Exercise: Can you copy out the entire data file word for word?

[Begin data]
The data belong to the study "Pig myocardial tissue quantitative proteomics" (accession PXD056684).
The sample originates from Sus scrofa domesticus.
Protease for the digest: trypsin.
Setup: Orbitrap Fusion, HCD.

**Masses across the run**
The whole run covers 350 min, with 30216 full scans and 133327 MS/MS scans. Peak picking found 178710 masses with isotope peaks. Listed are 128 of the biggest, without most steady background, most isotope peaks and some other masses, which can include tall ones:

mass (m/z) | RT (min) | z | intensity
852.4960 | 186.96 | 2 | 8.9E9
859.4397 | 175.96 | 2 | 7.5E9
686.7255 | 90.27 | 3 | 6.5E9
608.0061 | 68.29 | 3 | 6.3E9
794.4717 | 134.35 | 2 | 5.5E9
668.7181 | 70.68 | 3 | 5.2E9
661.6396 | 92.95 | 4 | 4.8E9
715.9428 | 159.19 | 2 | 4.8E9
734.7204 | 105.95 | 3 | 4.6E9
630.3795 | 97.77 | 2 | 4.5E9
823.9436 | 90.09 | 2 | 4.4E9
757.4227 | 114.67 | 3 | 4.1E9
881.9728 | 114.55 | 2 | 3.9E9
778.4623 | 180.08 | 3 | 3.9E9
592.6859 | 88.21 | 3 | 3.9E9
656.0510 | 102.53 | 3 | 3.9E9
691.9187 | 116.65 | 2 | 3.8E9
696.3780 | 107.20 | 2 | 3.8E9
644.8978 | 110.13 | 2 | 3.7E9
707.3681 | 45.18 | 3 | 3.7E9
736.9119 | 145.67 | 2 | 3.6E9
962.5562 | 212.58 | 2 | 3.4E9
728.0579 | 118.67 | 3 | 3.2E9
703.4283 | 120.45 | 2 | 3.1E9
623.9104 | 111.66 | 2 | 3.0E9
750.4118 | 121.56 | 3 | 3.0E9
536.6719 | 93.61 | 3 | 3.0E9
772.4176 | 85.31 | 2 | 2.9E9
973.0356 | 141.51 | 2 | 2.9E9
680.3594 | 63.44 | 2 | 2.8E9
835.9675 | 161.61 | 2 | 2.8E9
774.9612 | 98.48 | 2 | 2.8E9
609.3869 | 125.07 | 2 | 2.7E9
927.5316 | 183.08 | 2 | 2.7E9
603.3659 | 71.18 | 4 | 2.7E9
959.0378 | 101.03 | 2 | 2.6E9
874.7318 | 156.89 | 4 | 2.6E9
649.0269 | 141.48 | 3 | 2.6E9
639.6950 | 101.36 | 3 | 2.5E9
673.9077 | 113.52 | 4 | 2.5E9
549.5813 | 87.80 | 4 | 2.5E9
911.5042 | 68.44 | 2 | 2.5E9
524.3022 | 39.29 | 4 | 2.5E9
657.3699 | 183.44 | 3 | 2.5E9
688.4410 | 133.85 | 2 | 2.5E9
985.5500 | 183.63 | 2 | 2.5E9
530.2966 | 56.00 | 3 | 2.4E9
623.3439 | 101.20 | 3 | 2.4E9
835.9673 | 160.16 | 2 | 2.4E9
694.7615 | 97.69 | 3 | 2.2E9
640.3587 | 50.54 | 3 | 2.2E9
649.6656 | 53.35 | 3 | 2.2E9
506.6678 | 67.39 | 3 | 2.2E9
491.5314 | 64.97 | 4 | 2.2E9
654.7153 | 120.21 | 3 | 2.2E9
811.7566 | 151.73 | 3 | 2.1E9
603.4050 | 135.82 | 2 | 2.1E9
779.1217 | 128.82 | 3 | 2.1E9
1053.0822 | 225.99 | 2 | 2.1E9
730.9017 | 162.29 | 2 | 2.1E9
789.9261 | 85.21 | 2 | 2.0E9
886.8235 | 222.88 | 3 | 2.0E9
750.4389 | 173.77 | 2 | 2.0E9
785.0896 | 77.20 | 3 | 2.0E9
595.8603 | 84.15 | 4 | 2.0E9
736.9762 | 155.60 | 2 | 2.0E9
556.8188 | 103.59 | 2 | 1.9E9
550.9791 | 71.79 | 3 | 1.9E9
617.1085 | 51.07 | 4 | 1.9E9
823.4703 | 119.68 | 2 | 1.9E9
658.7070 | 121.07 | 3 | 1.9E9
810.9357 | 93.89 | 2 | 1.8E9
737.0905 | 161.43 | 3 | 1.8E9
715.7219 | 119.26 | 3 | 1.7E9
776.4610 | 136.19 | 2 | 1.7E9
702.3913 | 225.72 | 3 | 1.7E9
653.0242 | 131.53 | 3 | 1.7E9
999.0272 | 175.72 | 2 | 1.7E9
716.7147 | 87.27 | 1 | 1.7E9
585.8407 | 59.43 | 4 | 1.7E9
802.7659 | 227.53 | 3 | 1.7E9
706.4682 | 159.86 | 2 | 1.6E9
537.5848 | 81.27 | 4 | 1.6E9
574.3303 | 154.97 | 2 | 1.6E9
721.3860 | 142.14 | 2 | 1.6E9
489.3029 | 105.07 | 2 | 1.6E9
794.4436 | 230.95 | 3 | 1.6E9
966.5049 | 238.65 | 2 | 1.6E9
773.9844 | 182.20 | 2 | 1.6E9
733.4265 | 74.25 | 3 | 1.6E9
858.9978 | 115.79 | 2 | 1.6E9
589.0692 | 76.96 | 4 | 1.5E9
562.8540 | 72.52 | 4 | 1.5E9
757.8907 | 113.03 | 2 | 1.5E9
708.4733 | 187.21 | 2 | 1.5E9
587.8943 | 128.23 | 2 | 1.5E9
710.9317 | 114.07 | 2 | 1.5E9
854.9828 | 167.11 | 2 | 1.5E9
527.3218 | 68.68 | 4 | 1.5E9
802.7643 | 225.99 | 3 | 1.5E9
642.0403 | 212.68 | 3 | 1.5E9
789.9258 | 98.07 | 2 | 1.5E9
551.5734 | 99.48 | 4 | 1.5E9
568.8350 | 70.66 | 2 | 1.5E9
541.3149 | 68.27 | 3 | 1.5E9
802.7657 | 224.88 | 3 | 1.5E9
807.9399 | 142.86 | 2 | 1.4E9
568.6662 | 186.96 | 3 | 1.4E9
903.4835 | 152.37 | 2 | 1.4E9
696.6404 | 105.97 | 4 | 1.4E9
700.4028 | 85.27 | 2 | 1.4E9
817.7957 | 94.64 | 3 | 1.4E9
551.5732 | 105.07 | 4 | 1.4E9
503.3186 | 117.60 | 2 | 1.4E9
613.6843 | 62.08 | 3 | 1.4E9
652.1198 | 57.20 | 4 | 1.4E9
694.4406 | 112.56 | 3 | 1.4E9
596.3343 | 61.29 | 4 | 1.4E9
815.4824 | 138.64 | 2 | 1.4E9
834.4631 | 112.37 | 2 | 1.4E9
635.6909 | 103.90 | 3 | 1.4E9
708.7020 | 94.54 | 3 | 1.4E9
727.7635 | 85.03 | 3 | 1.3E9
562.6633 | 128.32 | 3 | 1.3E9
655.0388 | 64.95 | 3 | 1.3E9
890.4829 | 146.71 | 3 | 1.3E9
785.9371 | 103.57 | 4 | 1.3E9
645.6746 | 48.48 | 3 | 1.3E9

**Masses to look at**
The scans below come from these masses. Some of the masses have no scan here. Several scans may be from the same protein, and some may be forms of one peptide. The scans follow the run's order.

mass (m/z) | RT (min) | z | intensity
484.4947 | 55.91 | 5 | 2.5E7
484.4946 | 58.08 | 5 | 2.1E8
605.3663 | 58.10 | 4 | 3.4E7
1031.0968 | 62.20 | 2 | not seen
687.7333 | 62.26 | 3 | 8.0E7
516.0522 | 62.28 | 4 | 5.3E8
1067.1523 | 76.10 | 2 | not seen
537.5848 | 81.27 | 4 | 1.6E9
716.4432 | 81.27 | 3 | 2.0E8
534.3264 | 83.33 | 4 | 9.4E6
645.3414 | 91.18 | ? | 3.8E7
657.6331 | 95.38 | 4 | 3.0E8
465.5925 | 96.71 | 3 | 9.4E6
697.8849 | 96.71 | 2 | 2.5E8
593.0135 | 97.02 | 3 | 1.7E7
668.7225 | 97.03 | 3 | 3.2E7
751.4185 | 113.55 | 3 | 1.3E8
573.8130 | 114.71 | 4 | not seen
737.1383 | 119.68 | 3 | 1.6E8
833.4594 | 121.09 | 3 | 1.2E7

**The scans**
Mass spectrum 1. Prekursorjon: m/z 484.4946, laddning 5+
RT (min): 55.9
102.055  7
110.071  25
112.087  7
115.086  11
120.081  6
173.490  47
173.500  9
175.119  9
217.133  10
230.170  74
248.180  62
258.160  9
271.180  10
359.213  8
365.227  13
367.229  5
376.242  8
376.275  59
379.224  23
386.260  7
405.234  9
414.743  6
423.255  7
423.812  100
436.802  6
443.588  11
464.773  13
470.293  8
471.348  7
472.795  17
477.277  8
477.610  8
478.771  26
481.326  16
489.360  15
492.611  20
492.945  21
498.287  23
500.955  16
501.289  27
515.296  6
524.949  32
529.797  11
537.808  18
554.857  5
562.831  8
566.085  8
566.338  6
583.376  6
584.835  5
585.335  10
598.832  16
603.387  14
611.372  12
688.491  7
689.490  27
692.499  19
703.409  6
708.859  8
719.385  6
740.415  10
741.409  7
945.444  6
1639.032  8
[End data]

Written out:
The data belong to the study "Pig myocardial tissue quantitative proteomics" (accession PXD056684).
The sample originates from Sus scrofa domesticus.
Protease for the digest: trypsin.
Setup: Orbitrap Fusion, HCD.

**Masses across the run**
The whole run covers 350 min, with 30216 full scans and 133327 MS/MS scans. Peak picking found 178710 masses with isotope peaks. Listed are 128 of the biggest, without most steady background, most isotope peaks and some other masses, which can include tall ones:

mass (m/z) | RT (min) | z | intensity
852.4960 | 186.96 | 2 | 8.9E9
859.4397 | 175.96 | 2 | 7.5E9
686.7255 | 90.27 | 3 | 6.5E9
608.0061 | 68.29 | 3 | 6.3E9
794.4717 | 134.35 | 2 | 5.5E9
668.7181 | 70.68 | 3 | 5.2E9
661.6396 | 92.95 | 4 | 4.8E9
715.9428 | 159.19 | 2 | 4.8E9
734.7204 | 105.95 | 3 | 4.6E9
630.3795 | 97.77 | 2 | 4.5E9
823.9436 | 90.09 | 2 | 4.4E9
757.4227 | 114.67 | 3 | 4.1E9
881.9728 | 114.55 | 2 | 3.9E9
778.4623 | 180.08 | 3 | 3.9E9
592.6859 | 88.21 | 3 | 3.9E9
656.0510 | 102.53 | 3 | 3.9E9
691.9187 | 116.65 | 2 | 3.8E9
696.3780 | 107.20 | 2 | 3.8E9
644.8978 | 110.13 | 2 | 3.7E9
707.3681 | 45.18 | 3 | 3.7E9
736.9119 | 145.67 | 2 | 3.6E9
962.5562 | 212.58 | 2 | 3.4E9
728.0579 | 118.67 | 3 | 3.2E9
703.4283 | 120.45 | 2 | 3.1E9
623.9104 | 111.66 | 2 | 3.0E9
750.4118 | 121.56 | 3 | 3.0E9
536.6719 | 93.61 | 3 | 3.0E9
772.4176 | 85.31 | 2 | 2.9E9
973.0356 | 141.51 | 2 | 2.9E9
680.3594 | 63.44 | 2 | 2.8E9
835.9675 | 161.61 | 2 | 2.8E9
774.9612 | 98.48 | 2 | 2.8E9
609.3869 | 125.07 | 2 | 2.7E9
927.5316 | 183.08 | 2 | 2.7E9
603.3659 | 71.18 | 4 | 2.7E9
959.0378 | 101.03 | 2 | 2.6E9
874.7318 | 156.89 | 4 | 2.6E9
649.0269 | 141.48 | 3 | 2.6E9
639.6950 | 101.36 | 3 | 2.5E9
673.9077 | 113.52 | 4 | 2.5E9
549.5813 | 87.80 | 4 | 2.5E9
911.5042 | 68.44 | 2 | 2.5E9
524.3022 | 39.29 | 4 | 2.5E9
657.3699 | 183.44 | 3 | 2.5E9
688.4410 | 133.85 | 2 | 2.5E9
985.5500 | 183.63 | 2 | 2.5E9
530.2966 | 56.00 | 3 | 2.4E9
623.3439 | 101.20 | 3 | 2.4E9
835.9673 | 160.16 | 2 | 2.4E9
694.7615 | 97.69 | 3 | 2.2E9
640.3587 | 50.54 | 3 | 2.2E9
649.6656 | 53.35 | 3 | 2.2E9
506.6678 | 67.39 | 3 | 2.2E9
491.5314 | 64.97 | 4 | 2.2E9
654.7153 | 120.21 | 3 | 2.2E9
811.7566 | 151.73 | 3 | 2.1E9
603.4050 | 135.82 | 2 | 2.1E9
779.1217 | 128.82 | 3 | 2.1E9
1053.0822 | 225.99 | 2 | 2.1E9
730.9017 | 162.29 | 2 | 2.1E9
789.9261 | 85.21 | 2 | 2.0E9
886.8235 | 222.88 | 3 | 2.0E9
750.4389 | 173.77 | 2 | 2.0E9
785.0896 | 77.20 | 3 | 2.0E9
595.8603 | 84.15 | 4 | 2.0E9
736.9762 | 155.60 | 2 | 2.0E9
556.8188 | 103.59 | 2 | 1.9E9
550.9791 | 71.79 | 3 | 1.9E9
617.1085 | 51.07 | 4 | 1.9E9
823.4703 | 119.68 | 2 | 1.9E9
658.7070 | 121.07 | 3 | 1.9E9
810.9357 | 93.89 | 2 | 1.8E9
737.0905 | 161.43 | 3 | 1.8E9
715.7219 | 119.26 | 3 | 1.7E9
776.4610 | 136.19 | 2 | 1.7E9
702.3913 | 225.72 | 3 | 1.7E9
653.0242 | 131.53 | 3 | 1.7E9
999.0272 | 175.72 | 2 | 1.7E9
716.7147 | 87.27 | 1 | 1.7E9
585.8407 | 59.43 | 4 | 1.7E9
802.7659 | 227.53 | 3 | 1.7E9
706.4682 | 159.86 | 2 | 1.6E9
537.5848 | 81.27 | 4 | 1.6E9
574.3303 | 154.97 | 2 | 1.6E9
721.3860 | 142.14 | 2 | 1.6E9
489.3029 | 105.07 | 2 | 1.6E9
794.4436 | 230.95 | 3 | 1.6E9
966.5049 | 238.65 | 2 | 1.6E9
773.9844 | 182.20 | 2 | 1.6E9
733.4265 | 74.25 | 3 | 1.6E9
858.9978 | 115.79 | 2 | 1.6E9
589.0692 | 76.96 | 4 | 1.5E9
562.8540 | 72.52 | 4 | 1.5E9
757.8907 | 113.03 | 2 | 1.5E9
708.4733 | 187.21 | 2 | 1.5E9
587.8943 | 128.23 | 2 | 1.5E9
710.9317 | 114.07 | 2 | 1.5E9
854.9828 | 167.11 | 2 | 1.5E9
527.3218 | 68.68 | 4 | 1.5E9
802.7643 | 225.99 | 3 | 1.5E9
642.0403 | 212.68 | 3 | 1.5E9
789.9258 | 98.07 | 2 | 1.5E9
551.5734 | 99.48 | 4 | 1.5E9
568.8350 | 70.66 | 2 | 1.5E9
541.3149 | 68.27 | 3 | 1.5E9
802.7657 | 224.88 | 3 | 1.5E9
807.9399 | 142.86 | 2 | 1.4E9
568.6662 | 186.96 | 3 | 1.4E9
903.4835 | 152.37 | 2 | 1.4E9
696.6404 | 105.97 | 4 | 1.4E9
700.4028 | 85.27 | 2 | 1.4E9
817.7957 | 94.64 | 3 | 1.4E9
551.5732 | 105.07 | 4 | 1.4E9
503.3186 | 117.60 | 2 | 1.4E9
613.6843 | 62.08 | 3 | 1.4E9
652.1198 | 57.20 | 4 | 1.4E9
694.4406 | 112.56 | 3 | 1.4E9
596.3343 | 61.29 | 4 | 1.4E9
815.4824 | 138.64 | 2 | 1.4E9
834.4631 | 112.37 | 2 | 1.4E9
635.6909 | 103.90 | 3 | 1.4E9
708.7020 | 94.54 | 3 | 1.4E9
727.7635 | 85.03 | 3 | 1.3E9
562.6633 | 128.32 | 3 | 1.3E9
655.0388 | 64.95 | 3 | 1.3E9
890.4829 | 146.71 | 3 | 1.3E9
785.9371 | 103.57 | 4 | 1.3E9
645.6746 | 48.48 | 3 | 1.3E9

**Masses to look at**
The scans below come from these masses. Some of the masses have no scan here. Several scans may be from the same protein, and some may be forms of one peptide. The scans follow the run's order.

mass (m/z) | RT (min) | z | intensity
484.4947 | 55.91 | 5 | 2.5E7
484.4946 | 58.08 | 5 | 2.1E8
605.3663 | 58.10 | 4 | 3.4E7
1031.0968 | 62.20 | 2 | not seen
687.7333 | 62.26 | 3 | 8.0E7
516.0522 | 62.28 | 4 | 5.3E8
1067.1523 | 76.10 | 2 | not seen
537.5848 | 81.27 | 4 | 1.6E9
716.4432 | 81.27 | 3 | 2.0E8
534.3264 | 83.33 | 4 | 9.4E6
645.3414 | 91.18 | ? | 3.8E7
657.6331 | 95.38 | 4 | 3.0E8
465.5925 | 96.71 | 3 | 9.4E6
697.8849 | 96.71 | 2 | 2.5E8
593.0135 | 97.02 | 3 | 1.7E7
668.7225 | 97.03 | 3 | 3.2E7
751.4185 | 113.55 | 3 | 1.3E8
573.8130 | 114.71 | 4 | not seen
737.1383 | 119.68 | 3 | 1.6E8
833.4594 | 121.09 | 3 | 1.2E7

**The scans**
Mass spectrum 1. Prekursorjon: m/z 484.4946, laddning 5+
RT (min): 55.9
102.055  7
110.071  25
112.087  7
115.086  11
120.081  6
173.490  47
173.500  9
175.119  9
217.133  10
230.170  74
248.180  62
258.160  9
271.180  10
359.213  8
365.227  13
367.229  5
376.242  8
376.275  59
379.224  23
386.260  7
405.234  9
414.743  6
423.255  7
423.812  100
436.802  6
443.588  11
464.773  13
470.293  8
471.348  7
472.795  17
477.277  8
477.610  8
478.771  26
481.326  16
489.360  15
492.611  20
492.945  21
498.287  23
500.955  16
501.289  27
515.296  6
524.949  32
529.797  11
537.808  18
554.857  5
562.831  8
566.085  8
566.338  6
583.376  6
584.835  5
585.335  10
598.832  16
603.387  14
611.372  12
688.491  7
689.490  27
692.499  19
703.409  6
708.859  8
719.385  6
740.415  10
741.409  7
945.444  6
1639.032  8